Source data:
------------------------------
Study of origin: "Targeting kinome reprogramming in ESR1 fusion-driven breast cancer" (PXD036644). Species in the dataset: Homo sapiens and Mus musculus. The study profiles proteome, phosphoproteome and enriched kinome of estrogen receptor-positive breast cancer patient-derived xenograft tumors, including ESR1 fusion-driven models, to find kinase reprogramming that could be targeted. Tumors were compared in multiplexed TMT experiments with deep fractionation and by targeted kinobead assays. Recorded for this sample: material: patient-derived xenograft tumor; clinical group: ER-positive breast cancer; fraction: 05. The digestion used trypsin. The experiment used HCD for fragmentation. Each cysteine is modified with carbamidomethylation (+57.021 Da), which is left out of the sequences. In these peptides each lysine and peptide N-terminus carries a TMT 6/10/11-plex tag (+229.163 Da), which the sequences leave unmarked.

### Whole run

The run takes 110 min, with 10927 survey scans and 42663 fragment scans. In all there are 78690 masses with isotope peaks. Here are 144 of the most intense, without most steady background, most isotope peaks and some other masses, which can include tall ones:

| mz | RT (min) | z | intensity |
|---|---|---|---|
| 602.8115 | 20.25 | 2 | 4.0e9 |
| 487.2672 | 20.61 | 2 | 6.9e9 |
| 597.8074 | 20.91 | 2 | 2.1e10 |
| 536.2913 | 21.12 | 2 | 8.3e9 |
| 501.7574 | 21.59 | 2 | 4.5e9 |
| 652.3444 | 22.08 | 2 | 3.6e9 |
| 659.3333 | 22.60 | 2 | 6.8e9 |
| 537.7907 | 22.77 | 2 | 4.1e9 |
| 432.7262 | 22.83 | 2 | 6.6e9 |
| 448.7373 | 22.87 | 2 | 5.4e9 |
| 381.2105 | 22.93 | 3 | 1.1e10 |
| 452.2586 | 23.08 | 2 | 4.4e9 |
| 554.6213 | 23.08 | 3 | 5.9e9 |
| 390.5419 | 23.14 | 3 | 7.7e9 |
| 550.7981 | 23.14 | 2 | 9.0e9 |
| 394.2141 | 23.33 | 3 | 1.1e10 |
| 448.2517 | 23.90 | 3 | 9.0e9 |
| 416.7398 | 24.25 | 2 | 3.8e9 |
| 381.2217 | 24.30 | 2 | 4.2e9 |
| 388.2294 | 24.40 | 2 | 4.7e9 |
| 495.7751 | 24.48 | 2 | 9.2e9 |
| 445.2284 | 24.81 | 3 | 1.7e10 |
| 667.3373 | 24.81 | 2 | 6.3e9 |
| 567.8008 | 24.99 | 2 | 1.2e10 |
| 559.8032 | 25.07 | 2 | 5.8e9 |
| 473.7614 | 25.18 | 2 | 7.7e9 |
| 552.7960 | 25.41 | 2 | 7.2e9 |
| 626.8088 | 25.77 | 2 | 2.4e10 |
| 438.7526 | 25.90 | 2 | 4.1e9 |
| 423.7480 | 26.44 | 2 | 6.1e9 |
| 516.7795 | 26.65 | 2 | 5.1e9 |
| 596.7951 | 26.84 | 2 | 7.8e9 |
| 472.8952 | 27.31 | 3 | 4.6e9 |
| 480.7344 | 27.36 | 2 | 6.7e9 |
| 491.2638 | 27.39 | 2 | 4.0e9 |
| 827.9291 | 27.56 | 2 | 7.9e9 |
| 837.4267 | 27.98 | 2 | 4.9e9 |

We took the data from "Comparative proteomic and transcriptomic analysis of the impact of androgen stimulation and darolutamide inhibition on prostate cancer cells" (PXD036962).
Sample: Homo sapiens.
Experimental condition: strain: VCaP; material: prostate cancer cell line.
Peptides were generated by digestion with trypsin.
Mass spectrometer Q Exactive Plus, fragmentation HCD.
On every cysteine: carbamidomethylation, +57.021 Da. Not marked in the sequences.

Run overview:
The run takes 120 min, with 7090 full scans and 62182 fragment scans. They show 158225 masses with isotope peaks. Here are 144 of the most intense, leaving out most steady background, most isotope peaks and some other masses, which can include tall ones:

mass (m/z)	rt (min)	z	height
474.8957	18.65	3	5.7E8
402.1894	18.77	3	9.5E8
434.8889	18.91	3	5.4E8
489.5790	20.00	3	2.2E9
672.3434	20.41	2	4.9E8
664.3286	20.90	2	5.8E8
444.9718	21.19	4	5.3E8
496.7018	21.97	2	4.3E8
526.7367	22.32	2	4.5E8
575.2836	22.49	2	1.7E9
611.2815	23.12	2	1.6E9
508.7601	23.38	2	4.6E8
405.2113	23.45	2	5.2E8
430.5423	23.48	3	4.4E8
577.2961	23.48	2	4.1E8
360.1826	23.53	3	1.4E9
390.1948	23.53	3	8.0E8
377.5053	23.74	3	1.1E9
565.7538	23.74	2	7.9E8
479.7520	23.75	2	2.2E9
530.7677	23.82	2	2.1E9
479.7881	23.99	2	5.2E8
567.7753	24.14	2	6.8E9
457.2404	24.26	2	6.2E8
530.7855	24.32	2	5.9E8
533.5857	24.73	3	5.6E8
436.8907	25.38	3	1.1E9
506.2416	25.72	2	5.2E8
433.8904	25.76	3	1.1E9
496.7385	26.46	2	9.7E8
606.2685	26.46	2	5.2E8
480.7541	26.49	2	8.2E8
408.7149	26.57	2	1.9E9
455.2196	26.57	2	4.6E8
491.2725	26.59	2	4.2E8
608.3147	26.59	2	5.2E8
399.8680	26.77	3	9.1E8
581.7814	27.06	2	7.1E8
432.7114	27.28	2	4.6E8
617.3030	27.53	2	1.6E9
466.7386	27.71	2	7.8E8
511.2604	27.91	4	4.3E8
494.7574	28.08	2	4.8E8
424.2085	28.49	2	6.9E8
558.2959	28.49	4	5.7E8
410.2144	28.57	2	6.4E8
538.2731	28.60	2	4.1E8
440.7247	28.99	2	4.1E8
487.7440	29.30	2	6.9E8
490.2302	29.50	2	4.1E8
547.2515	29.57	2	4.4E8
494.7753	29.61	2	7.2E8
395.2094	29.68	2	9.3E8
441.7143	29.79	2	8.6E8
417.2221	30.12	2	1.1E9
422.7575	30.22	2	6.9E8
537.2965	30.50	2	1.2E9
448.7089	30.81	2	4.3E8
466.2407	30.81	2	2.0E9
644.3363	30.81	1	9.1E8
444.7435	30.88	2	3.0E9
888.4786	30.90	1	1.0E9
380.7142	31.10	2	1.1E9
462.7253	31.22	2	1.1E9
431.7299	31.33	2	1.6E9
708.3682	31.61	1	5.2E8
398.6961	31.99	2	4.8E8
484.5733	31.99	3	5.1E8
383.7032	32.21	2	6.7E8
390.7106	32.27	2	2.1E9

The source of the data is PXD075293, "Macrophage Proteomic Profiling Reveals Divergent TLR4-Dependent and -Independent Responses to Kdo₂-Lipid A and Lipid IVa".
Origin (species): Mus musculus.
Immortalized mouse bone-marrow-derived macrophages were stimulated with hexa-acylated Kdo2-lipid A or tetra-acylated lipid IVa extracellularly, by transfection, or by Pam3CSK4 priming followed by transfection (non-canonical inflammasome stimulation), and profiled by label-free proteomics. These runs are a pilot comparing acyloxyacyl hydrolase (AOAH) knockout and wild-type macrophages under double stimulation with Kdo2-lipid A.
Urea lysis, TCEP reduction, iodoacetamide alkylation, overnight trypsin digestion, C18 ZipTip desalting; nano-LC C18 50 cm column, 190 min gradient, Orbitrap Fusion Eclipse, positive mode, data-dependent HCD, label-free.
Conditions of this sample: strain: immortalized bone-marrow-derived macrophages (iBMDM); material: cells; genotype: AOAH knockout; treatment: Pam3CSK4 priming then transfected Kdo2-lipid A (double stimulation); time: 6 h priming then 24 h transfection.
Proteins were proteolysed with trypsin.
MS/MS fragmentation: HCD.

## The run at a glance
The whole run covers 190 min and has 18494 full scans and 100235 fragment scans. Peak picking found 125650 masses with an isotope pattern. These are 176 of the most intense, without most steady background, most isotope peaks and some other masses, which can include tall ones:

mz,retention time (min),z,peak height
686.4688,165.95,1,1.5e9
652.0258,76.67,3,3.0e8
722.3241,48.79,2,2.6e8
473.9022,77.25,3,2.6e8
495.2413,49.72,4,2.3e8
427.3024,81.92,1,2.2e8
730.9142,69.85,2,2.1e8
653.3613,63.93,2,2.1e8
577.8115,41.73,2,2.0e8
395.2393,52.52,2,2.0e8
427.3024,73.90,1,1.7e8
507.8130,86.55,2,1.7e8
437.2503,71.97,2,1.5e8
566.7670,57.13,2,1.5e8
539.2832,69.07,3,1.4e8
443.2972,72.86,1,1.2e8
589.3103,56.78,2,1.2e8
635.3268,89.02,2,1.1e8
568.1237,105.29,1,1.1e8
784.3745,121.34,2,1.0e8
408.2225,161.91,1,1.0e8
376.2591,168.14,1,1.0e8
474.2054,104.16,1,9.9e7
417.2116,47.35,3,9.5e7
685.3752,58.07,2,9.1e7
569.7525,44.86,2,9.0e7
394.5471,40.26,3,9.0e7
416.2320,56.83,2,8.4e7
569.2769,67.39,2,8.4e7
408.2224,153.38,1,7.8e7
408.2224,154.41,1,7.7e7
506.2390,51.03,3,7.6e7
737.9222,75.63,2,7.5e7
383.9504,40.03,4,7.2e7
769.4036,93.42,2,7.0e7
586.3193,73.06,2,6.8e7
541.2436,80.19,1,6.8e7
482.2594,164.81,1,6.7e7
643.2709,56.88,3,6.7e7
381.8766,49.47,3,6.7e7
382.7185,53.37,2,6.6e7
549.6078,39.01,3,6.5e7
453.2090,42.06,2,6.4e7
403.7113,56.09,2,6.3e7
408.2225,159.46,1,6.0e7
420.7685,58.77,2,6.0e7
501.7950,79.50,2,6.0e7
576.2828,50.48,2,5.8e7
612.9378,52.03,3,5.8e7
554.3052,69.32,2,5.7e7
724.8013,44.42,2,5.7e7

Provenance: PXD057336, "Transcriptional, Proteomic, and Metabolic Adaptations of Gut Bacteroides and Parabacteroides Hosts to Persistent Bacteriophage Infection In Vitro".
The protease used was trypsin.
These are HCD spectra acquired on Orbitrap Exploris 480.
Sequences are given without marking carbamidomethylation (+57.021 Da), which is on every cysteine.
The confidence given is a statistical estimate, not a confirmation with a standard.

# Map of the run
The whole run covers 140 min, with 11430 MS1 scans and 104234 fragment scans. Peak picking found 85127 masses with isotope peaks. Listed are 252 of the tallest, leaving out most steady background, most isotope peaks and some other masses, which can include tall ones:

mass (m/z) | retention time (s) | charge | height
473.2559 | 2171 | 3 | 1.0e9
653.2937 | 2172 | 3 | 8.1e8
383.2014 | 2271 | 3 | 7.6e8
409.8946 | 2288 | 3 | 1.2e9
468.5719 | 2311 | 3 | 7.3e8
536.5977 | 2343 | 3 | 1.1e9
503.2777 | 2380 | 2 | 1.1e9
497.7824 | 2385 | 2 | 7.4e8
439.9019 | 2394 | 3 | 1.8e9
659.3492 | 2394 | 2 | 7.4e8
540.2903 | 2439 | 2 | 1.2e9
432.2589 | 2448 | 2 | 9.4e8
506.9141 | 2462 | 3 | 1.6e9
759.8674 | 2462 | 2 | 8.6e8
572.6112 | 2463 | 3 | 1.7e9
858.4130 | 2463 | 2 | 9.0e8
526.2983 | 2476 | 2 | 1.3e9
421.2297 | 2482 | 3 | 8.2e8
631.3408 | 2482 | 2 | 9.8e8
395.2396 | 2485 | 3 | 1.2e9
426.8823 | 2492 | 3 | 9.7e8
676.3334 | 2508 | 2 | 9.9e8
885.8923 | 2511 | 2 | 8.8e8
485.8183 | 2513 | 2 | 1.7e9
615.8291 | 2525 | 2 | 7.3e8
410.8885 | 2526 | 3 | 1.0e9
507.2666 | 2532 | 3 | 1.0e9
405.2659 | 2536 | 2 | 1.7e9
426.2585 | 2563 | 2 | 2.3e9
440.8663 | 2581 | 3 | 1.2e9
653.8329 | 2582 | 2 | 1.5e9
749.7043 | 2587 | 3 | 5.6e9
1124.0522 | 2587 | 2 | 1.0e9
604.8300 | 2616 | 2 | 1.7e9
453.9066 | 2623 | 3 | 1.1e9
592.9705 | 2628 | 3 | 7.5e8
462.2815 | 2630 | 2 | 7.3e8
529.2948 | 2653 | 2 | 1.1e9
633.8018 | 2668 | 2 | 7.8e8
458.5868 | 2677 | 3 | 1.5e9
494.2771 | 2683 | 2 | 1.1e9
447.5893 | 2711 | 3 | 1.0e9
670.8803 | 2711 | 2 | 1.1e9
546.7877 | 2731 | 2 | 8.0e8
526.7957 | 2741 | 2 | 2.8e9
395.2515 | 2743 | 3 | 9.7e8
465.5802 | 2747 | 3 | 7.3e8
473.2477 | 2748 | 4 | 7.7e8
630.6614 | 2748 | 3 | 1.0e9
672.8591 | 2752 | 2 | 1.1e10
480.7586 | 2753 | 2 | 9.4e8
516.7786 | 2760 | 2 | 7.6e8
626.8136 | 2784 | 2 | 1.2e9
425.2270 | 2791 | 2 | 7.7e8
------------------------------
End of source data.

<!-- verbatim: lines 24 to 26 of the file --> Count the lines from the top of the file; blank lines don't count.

| 381.2217 | 24.30 | 2 | 4.2e9 |
| 388.2294 | 24.40 | 2 | 4.7e9 |
| 495.7751 | 24.48 | 2 | 9.2e9 |